Mike D'Antoni has resigned from the New York Knicks, so here's a rundown of the top 5 replacement coach options.
The news comes after a blockbuster report emerged Wednesday morning in the New York Post stating that Knicks star forward Carmelo Anthony wants to be traded to another team because of personal issues he has with the contentious coach.
Mike D'Antoni and Carmelo have not gotten along since the All-Star returned last year to the hometown team of his childhood. The tension reportedly started amid reports that D'Antoni was against the trade for Anthony, who was turned off by his future coach's opposition to him.
Anthony has repeatedly shown his displeasure with D'Antoni, reports have alleged, by ignoring his coach and even walking out of a recent huddle.
And despite a slight uptick in his popularity during the short-lived period of Linsanity that surrounded the unexpected rise of star point guard Jeremy Lin, D'Antoni has remained a hated figure for many Knicks fans after he continues to fail to mold a top-tier team out of some of the most expensive and explosive talent in the league.
The Knicks are in the midst of a six-game losing streak, and have almost fallen out of contention for the 2012 NBA Playoffs, which would have spelled the end of the embattled head coach's career anyway.
Since being hired in 2008, Mike D'Antoni has led the Knicks to a dismal 121-167 record and hasn't led them to a single measly playoff game win. And he has consistently failed to instill a sense of the importance of defense to a team chock-full of high-scoring stars.
With D'Antoni here are the top five replacement coach options that the New York Knicks may consider as the fallout from his resignation ripples throughout the entire organization:
1. Mike Woodson: Though he is a long-shot for the slot of permanent Knicks head coach, Mike Woodson has already been confirmed as the team's interim head coach through the end of the year, according to Yahoo! Sports. Woodson, who was the head coach of the Atlanta Hawks from 2004 to 2010, is a respected figure in the Knicks organization, and he was the natural candidate to temporarily fill the void left by D'Antoni's departure. But if he somehow manages to reignite the Linsanity, get Amar'e Stoudemire on the boards and put the ball in Anthony's hands at the right moments, and the team makes a deep postseason run, he may just stick around a little longer. There have been no reports to this effect, but the limelight would be enticing for him, and if he is able to entice the respect of the Knicks' notoriously critical fan base, the organization may embrace him and give him a shot at the helm.
2. Phil Jackson: This sounds insane, we know. But ESPN Radio's Stephen A. Smith said on Monday that Phil Jackson would coach the Knicks if management asked him to, and it's hard to see how his selection wouldn't excite the fans that have been so hard to please in New York since the Ewing era. Jackson has the experience needed to corral the overflowing talent currently on the New York squad and create a team worthy of the Knickerbockers name, and of Madison Square Garden. Considered by many fans to be the best NBA coach in the history of the league, he has won 11 championships at the head of the Chicago Bulls and Los Angeles Lakers, and to win it all in New York City is perhaps the last notch left for his totem. James Dolan, chairman of MSG, has not yet stated whether or not he is interested in Jackson, but the masterful basketball mind would be hard to turn down if he became a viable head coaching option.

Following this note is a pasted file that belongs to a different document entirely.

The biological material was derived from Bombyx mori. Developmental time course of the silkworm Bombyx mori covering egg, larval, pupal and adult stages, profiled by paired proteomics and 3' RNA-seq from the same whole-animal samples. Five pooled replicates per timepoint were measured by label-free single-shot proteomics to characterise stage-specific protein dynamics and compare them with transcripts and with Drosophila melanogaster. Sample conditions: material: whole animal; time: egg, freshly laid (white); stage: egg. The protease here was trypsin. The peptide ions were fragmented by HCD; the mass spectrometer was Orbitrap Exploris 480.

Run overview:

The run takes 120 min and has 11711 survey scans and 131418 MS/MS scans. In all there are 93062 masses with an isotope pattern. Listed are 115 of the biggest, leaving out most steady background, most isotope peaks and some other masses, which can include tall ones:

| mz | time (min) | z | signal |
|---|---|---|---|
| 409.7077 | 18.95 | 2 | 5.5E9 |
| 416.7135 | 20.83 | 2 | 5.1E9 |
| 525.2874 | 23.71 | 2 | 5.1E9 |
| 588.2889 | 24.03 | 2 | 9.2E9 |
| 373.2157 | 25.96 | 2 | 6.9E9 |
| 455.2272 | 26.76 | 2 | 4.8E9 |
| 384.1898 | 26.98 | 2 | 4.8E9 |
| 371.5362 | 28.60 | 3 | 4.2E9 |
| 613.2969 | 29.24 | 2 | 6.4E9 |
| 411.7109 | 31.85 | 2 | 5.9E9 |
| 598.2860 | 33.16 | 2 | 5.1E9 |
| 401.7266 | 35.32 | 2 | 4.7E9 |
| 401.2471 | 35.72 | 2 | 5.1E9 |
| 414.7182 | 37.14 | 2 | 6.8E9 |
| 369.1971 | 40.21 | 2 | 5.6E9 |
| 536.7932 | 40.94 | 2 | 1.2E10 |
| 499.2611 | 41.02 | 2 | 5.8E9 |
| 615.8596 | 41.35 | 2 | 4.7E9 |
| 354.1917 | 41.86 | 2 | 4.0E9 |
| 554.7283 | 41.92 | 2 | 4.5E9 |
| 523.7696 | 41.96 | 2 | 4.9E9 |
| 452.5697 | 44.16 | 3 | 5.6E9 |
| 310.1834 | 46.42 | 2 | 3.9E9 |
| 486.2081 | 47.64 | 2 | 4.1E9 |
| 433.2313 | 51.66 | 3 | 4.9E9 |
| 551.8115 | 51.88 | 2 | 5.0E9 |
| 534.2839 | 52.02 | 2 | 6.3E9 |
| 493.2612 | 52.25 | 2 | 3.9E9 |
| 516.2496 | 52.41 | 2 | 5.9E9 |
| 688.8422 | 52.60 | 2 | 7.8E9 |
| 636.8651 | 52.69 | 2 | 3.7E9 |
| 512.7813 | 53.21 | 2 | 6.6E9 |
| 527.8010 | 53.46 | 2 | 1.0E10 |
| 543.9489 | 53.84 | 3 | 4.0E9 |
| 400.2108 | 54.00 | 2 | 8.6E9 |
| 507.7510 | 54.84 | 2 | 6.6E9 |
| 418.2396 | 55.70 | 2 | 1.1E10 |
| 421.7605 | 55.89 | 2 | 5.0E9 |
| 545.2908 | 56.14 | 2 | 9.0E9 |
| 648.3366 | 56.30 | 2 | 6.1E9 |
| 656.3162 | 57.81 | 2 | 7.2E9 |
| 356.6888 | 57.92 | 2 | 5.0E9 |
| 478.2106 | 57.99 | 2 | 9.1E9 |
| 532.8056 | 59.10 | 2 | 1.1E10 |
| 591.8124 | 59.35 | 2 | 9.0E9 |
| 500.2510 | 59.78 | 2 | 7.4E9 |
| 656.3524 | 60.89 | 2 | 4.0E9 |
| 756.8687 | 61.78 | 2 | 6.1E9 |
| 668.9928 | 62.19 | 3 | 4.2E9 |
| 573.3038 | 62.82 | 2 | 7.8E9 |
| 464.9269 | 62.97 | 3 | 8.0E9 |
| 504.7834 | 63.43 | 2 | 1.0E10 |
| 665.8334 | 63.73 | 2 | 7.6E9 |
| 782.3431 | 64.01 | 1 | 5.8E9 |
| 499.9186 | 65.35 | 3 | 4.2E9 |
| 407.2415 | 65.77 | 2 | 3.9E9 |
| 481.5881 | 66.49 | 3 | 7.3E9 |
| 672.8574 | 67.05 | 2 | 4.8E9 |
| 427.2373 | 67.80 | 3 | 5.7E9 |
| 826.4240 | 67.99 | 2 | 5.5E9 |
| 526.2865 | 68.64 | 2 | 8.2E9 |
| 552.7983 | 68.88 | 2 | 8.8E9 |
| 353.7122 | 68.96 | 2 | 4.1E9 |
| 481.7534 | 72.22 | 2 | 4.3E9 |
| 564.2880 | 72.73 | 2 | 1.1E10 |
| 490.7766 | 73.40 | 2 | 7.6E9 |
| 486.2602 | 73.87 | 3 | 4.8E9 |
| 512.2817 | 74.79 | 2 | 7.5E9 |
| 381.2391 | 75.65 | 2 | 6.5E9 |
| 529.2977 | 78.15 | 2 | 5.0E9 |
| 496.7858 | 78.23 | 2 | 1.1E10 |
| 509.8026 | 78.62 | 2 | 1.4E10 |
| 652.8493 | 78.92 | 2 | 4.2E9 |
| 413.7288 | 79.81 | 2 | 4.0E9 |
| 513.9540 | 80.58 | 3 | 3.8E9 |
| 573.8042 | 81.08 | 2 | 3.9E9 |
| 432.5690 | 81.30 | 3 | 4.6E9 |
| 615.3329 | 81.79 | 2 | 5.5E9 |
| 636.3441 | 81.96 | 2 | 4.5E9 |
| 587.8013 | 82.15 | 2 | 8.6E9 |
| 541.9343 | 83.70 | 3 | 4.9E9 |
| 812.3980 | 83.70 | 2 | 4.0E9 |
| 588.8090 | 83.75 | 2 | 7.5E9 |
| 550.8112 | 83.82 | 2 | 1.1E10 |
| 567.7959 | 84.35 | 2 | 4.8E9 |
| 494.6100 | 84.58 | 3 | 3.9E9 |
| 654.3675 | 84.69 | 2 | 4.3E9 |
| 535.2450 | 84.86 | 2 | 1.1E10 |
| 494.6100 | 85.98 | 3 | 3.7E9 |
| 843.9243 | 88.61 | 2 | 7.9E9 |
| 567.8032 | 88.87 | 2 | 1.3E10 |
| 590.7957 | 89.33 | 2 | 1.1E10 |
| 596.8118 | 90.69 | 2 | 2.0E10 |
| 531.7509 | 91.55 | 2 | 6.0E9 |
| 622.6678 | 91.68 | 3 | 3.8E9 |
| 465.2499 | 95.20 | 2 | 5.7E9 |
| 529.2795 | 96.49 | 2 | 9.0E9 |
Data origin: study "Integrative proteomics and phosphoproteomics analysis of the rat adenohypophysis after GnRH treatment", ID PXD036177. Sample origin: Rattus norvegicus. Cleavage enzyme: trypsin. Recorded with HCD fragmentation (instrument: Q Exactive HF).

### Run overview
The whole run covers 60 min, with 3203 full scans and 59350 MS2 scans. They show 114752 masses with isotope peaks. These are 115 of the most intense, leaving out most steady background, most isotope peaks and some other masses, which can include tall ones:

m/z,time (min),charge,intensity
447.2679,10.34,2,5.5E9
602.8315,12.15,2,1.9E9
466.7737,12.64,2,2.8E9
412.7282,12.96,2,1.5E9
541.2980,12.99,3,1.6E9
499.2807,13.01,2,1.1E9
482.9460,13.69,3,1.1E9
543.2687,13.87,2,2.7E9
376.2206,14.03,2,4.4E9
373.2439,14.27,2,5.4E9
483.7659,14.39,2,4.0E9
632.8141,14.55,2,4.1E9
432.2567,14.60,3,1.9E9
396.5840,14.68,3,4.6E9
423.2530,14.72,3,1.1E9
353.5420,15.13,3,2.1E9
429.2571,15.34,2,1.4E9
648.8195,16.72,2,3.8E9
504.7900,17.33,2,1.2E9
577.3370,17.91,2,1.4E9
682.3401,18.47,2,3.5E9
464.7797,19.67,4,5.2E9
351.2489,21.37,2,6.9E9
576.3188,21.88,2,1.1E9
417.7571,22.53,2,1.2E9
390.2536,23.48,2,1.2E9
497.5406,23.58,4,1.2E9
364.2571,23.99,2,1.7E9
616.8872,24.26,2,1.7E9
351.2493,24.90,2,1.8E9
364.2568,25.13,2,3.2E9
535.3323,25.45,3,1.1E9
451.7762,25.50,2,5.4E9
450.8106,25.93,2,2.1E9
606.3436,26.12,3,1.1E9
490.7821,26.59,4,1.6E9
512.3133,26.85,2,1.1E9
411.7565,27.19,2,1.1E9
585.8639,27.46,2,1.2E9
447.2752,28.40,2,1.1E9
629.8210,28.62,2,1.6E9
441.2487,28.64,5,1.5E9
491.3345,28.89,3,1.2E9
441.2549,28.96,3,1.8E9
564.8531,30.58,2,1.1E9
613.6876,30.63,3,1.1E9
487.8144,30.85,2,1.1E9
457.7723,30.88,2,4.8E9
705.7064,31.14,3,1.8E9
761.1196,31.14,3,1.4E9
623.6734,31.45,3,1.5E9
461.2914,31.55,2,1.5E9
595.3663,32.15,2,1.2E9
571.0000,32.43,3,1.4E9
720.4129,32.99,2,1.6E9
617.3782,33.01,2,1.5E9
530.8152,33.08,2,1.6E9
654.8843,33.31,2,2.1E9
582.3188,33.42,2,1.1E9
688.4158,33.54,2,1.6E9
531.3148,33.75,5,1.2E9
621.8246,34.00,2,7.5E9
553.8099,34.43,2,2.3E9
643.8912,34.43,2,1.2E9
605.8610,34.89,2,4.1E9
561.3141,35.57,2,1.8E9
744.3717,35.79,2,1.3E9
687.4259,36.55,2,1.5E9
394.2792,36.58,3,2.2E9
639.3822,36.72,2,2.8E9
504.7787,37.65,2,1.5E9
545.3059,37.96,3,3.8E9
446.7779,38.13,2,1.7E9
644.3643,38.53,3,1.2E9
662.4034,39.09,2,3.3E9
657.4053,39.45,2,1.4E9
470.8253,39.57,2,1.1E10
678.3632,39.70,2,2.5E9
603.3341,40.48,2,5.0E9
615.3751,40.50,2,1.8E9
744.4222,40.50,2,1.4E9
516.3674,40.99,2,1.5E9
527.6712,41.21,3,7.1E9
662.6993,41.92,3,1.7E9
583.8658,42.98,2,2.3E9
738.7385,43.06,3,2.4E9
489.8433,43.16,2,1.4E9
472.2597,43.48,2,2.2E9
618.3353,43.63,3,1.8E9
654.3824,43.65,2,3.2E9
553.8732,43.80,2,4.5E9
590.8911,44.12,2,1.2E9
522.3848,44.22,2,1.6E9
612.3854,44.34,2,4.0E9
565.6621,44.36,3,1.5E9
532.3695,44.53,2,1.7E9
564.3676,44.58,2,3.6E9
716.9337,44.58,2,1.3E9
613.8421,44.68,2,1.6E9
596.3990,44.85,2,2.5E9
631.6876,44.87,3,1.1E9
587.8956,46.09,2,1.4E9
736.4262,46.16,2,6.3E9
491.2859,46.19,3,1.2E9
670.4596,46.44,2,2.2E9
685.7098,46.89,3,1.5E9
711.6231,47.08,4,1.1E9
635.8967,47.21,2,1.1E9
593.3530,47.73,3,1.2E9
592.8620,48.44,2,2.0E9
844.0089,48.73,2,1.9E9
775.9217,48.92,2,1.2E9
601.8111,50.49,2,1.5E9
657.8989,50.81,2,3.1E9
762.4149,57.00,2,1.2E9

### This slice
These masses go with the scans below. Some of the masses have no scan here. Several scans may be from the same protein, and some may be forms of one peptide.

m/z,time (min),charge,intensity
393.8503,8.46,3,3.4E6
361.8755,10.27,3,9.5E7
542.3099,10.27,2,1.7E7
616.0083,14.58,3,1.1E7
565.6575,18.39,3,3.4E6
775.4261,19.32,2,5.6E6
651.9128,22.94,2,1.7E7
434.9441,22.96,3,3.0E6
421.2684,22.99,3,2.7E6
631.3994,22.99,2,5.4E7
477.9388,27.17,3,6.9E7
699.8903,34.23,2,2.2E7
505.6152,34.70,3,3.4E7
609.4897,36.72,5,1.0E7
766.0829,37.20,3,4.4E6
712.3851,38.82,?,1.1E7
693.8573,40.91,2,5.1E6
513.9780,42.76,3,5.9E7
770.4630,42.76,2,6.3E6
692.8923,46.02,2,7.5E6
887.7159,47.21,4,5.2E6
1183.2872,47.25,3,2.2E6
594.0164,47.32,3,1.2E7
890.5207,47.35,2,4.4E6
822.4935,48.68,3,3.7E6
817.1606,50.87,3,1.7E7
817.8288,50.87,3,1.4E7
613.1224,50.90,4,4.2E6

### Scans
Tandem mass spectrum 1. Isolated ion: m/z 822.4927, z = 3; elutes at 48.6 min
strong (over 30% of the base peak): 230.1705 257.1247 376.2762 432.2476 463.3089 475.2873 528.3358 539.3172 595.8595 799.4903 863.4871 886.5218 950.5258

3. Jerry Sloan: Sloan is one of the most-respected coaches in the history of the NBA, and Twitter was abuzz Wednesday afternoon with rumors that the Knicks may be gunning for him to take D'Antoni's position. He's been out of the game for a year, but the allure of the Knicks franchise, and a line-up including Lin, Anthony, Stoudemire and Tyson Chandler could be enough to draw Sloan--who is one of only three head coaches in league history to lead a team to 15 consecutive winning seasons--back into the fray. A first-round NBA pick in 1965 by the Baltimore Bullets, Sloan has the mix of coaching and playing experience that may be needed to reign in a team so notorious for being unable to turn into a disciplined machine. Don't count him out of the running if Jackson doesn't end up heading the Knicks next year.
4. John Calipari: Calipari has had a great streak at the University of Memphis and the University of Kentucky since returning to college after a short-lived, unsuccessful run in the NBA. His speedily-reconstructed Wildcats squad is the best team in the NCAA, and he has the best chance of any college basketball coach of taking the 2012 NCAA Championship trophy home. And he was suspiciously quick to shoot down the non-existent rumors that he is going to take over for D'Antoni, taking to Twitter within two hours of the announcement the Knicks coach was stepping down to say the following: As I've said before, I have the greatest job in basketball at any level. Why would I be interested in another job? He has a history of leaving programs behind, and it has to be hard to watch all your best talent leave after one year, like John Wall in 2010.
5. Stan Van Gundy: If the stars align just the right way to royally screw Orlando Magic fans out of any hopes for a championship in the next decade, Dwight Howard will go to one of the (EVERY SINGLE) teams in the NBA who want him, and Stan Van Gundy will go to the Knicks. Howard would have to go first, but if he does, expect Van Gundy to be searching quickly thereafter for a team with some talent to coach. If not, he'll be stuck with a weak crew that counts J.J. Reddick as one of its greatest hopes. Not a great spot to find oneself in. In your D'Antoni replacement bracket, don't have Van Gundy going out early. He could be the Knicks' next great hope.